I was always under the impression that lighter meant better - but that's not necessarily the case! After Artificial-I posted some info in the MTX-4 thread on flywheels, I did some research and came up with this pros and cons chart. Can you guys look it over and share your expertise on this? Thanks!

Heavier Flywheel

Pros:

More torque
Smoother idling
Smoother acceleration

Cons:

May lose some responsiveness

Lighter Flywheel:

Pros:

Improved top speed
Improved throttle response
Accelerate and decelerate quicker

Cons:

May cause engine to idle less smoothly
May cause car to accelerate too quickly (difficult to control)
Requires higher traction
After reviewing this I concur with all this information. Its all 100% correct and you should place that into one of your KB guides , its easy to read and covers the bases. Perhaps some tweaks here and there or add-ons will help. If you need help , just let me know. Ill fix it up for you. Iam at work right now but will do what I can....when the boss isnt looking. *sneaky* I will slap something similiar into ph.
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Old 03-30-2007, 01:08 PM   #7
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These engines idle between 12,000 and 18,000 rpm so a heavier flywheel doesn't smooth out much.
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Old 03-30-2007, 01:08 PM   #8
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Quote:
Originally Posted by Artificial-I
After reviewing this I concur with all this information. Its all 100% correct and you should place that into one of your KB guides , its easy to read and covers the bases. Perhaps some tweaks here and there or add-ons will help. If you need help , just let me know. Ill fix it up for you. Iam at work right now but will do what I can....when the boss isnt looking. *sneaky* I will slap something similiar into ph.
Feel free to tweak it all you want. I'll post it up in the engine KB once it's done.

Thanks!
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Old 03-30-2007, 01:10 PM   #9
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we are also talking about tw0 - stroke engines which have no torque and very peaky power bands.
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Old 03-30-2007, 01:16 PM   #10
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Quote:
Originally Posted by YBSLOW
we are also talking about tw0 - stroke engines which have no torque and very peaky power bands.
Motocross = 2 stroke and yes they react the same way. All motors produce torque.

As well you can see dynos on nitrodynesystems , that are producing power below 8000rpm. I believe idle is a bit lower.

Also a 2 stroke motor can be built for many purposes. It doesnt have to have the power range that you explain.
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Old 03-30-2007, 01:32 PM   #11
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Quote:
Originally Posted by Artificial-I
Motocross = 2 stroke and yes they react the same way. All motors produce torque.

As well you can see dynos on nitrodynesystems , that are producing power below 8000rpm. I believe idle is a bit lower.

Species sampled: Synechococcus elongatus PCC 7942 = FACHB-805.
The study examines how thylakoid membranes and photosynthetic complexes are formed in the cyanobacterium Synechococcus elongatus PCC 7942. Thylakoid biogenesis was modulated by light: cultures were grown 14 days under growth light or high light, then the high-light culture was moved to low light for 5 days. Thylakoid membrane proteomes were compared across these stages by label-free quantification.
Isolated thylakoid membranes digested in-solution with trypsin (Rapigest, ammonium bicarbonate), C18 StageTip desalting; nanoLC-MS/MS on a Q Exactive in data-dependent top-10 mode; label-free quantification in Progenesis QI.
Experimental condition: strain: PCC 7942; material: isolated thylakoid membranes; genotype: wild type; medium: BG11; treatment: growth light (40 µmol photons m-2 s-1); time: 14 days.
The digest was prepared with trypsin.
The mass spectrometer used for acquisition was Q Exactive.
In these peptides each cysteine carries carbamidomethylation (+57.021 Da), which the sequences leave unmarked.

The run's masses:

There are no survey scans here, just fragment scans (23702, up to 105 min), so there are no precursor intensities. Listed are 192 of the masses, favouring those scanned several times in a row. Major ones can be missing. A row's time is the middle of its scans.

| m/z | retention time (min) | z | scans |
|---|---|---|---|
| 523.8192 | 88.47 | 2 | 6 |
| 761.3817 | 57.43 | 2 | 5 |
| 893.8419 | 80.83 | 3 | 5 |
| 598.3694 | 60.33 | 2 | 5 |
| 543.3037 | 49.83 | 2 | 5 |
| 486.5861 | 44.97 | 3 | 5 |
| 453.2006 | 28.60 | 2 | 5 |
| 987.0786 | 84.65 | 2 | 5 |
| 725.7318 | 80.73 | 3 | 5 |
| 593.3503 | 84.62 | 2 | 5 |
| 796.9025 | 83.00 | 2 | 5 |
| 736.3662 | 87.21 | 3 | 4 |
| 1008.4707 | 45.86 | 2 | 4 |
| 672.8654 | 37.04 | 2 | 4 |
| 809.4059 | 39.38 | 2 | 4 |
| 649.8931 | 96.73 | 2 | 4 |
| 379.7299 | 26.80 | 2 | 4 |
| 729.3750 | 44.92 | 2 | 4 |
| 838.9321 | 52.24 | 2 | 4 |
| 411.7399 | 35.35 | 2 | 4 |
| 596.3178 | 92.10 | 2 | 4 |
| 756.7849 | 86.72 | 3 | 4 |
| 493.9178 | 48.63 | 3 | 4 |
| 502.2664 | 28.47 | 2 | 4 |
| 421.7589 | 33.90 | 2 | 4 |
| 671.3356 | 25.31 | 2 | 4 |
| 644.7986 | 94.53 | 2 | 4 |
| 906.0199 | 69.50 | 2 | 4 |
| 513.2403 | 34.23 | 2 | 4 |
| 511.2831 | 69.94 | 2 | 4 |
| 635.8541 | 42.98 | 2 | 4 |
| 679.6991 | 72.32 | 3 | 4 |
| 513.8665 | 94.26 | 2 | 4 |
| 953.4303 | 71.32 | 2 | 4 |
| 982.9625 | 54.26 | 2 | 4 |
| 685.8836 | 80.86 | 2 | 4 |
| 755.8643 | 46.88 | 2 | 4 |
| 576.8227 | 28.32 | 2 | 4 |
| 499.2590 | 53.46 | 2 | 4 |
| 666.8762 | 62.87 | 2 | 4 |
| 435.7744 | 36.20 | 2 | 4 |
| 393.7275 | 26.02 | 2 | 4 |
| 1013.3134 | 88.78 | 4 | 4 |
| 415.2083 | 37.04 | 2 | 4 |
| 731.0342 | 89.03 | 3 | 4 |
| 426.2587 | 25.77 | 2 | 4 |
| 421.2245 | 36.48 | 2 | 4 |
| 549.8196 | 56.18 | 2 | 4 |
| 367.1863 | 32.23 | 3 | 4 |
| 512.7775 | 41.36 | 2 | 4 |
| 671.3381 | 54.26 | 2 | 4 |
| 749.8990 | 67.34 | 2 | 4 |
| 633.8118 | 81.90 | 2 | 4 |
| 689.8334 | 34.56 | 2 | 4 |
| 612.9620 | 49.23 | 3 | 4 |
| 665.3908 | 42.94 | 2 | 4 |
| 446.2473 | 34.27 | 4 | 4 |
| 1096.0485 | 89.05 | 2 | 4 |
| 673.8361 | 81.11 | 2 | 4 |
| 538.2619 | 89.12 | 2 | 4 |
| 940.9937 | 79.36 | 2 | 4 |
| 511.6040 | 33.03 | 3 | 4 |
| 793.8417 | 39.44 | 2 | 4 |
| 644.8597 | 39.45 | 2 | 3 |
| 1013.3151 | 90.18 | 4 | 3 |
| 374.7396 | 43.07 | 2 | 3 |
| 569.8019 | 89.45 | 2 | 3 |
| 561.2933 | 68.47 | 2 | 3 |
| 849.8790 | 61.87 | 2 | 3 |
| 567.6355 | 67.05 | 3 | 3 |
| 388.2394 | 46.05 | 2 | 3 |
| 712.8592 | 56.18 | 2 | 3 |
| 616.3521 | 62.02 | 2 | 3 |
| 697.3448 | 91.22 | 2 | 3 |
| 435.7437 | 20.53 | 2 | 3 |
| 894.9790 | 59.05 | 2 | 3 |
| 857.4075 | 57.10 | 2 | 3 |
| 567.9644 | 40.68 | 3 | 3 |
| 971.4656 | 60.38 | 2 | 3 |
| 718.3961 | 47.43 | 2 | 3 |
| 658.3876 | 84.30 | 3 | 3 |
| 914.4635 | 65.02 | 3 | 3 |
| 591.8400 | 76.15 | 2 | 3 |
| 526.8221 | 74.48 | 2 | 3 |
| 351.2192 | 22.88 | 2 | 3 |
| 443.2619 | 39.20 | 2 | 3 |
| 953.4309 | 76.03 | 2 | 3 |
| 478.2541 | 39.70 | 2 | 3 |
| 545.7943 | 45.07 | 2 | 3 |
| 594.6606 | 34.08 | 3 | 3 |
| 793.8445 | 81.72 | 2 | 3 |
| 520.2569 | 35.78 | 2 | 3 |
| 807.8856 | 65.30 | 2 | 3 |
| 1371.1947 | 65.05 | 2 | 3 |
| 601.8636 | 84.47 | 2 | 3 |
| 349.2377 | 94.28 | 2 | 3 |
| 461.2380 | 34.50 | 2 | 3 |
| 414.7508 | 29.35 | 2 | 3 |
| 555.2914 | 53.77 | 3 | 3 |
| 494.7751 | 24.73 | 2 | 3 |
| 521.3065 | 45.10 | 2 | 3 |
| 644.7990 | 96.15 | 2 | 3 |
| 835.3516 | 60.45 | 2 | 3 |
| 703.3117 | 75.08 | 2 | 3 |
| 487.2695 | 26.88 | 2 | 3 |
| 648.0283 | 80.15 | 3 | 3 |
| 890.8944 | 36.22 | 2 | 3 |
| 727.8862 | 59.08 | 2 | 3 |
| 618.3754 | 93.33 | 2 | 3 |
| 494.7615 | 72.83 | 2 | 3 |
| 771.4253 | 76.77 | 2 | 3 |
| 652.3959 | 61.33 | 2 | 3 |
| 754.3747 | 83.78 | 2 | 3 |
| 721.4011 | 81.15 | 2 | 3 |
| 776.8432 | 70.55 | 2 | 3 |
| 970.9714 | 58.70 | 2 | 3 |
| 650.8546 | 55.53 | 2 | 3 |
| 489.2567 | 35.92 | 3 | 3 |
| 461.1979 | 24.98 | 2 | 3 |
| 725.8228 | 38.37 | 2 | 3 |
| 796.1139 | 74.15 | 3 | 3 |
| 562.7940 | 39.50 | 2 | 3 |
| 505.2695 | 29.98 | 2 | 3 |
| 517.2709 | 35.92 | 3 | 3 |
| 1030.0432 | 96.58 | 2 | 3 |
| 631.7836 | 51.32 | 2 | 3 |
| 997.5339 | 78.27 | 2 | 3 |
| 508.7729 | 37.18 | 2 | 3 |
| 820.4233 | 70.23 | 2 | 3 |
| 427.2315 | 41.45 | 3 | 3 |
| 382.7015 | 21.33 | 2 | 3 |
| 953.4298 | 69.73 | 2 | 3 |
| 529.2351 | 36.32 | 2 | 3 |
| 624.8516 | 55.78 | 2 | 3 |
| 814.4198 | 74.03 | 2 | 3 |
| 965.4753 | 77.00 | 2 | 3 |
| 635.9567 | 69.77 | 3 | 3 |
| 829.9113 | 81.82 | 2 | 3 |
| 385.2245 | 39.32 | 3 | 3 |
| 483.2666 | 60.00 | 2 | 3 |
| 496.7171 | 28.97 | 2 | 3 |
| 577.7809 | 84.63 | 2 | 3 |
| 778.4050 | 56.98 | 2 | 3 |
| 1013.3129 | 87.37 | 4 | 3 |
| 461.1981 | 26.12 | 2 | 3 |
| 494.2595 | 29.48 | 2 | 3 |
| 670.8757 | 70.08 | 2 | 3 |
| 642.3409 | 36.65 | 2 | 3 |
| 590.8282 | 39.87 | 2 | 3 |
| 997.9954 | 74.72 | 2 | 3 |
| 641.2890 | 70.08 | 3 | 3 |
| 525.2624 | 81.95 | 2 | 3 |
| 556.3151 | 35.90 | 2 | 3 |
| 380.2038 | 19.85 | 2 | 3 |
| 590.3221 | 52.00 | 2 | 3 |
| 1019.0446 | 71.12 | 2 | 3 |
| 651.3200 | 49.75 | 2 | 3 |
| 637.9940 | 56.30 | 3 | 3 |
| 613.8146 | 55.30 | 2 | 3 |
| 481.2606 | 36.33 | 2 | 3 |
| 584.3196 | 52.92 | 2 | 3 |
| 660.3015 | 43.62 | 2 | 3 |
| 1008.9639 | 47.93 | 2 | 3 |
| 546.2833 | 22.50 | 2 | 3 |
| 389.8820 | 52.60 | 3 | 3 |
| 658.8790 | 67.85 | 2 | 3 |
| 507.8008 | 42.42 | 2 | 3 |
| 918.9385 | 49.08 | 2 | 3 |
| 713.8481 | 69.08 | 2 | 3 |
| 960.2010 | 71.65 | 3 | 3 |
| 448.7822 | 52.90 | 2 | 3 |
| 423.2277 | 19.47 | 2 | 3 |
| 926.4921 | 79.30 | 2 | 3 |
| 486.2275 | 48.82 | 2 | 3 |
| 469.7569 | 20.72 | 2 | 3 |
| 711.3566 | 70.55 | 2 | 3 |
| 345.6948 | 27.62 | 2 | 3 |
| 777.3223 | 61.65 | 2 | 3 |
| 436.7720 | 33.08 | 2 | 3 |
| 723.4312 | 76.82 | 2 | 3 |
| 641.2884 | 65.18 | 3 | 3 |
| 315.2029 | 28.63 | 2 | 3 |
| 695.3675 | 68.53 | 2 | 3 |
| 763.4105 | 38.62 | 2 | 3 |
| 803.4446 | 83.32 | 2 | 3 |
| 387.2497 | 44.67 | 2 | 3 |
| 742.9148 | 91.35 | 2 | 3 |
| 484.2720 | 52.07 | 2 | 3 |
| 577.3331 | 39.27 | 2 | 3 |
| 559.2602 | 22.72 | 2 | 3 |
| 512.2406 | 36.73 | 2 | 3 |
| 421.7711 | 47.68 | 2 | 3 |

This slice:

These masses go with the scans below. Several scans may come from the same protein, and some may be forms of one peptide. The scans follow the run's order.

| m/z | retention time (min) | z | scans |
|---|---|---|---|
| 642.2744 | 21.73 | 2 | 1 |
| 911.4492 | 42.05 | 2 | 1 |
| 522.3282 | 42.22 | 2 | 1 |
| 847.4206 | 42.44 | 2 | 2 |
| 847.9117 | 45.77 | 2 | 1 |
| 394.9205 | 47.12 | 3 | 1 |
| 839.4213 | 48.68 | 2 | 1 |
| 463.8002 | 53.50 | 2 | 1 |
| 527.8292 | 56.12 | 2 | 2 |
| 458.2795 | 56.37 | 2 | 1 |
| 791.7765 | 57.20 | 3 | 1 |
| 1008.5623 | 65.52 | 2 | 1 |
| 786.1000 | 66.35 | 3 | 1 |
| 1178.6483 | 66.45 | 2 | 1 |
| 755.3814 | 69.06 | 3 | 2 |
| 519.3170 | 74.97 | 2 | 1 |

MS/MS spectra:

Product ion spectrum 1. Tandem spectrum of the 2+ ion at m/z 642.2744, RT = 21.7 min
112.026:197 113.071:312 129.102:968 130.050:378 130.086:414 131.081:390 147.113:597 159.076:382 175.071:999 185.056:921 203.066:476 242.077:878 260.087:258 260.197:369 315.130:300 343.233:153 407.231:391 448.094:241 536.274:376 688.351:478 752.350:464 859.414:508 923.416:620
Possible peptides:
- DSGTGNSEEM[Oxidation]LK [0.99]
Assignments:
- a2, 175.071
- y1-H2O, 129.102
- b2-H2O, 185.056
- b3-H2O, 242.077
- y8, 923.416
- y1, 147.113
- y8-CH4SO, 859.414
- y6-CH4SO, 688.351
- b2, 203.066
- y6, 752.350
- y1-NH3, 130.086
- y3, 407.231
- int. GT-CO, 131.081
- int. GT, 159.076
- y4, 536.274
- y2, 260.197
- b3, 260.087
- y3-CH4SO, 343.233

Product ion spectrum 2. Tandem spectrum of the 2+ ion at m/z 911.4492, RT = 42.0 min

Also a 2 stroke motor can be built for many purposes. It doesnt have to have the power range that you explain.
Just comparing two stoke to four stroke. Almost all motocross is now 4 stoke completely because of the torque advantages. Two stokes do and will always have a more peakt torqoe curve compared to a four stroke and when you talk about an enine that ia 1/5th of a cubic inch they make almost no torque at all. "ALMOST" we know it can be measured on a dyno but we are just talking about practical horsepower which on smething that turns this kind of rpm the horsepower reading is more of a by product of rpm.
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Old 03-30-2007, 01:40 PM   #12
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This would be a very interesting topic
Keen to see what the experts views or experiences are.

From real 1:1 experience we found that lightened flywheels were great on aspirated motors and helped alot with response and from dyno testing between engine dyno and rolling road we saw that there was less drivetrain losses with lightened flywheels but as mentioned a noticeable difference to engine turn over on start up and lumpiness on idle.
For example a engine that made 120hp on engine dyno made 95hp on rolling road with lightened flywheel it would make 98hp.

Sure the rc counterparts are smaller and a gram or two shouldnt to our minds make a difference but im sure that it should be.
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Old 03-30-2007, 02:12 PM   #13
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some engines become impossible to tune with a lightweight flywheel, for example my traxxas 2.5R, I swapped that out for a .18TM and it ran perfect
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Old 03-30-2007, 07:03 PM   #14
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IMO, a flywheel would have the most effect on idle rather than acceleration, top speed, responsiveness etc.
there are always other changes you can make to the car which would counter-act these effects (if any) given by a heavier/lighter flywheel.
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Old 03-30-2007, 07:14 PM   #15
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It's just like a dirt bike... Heavy flywheel will make it idle better, and may take a little away from acceleration (but this would probably be negligible). Lighter flywheel throttle inputs more 'snappy'.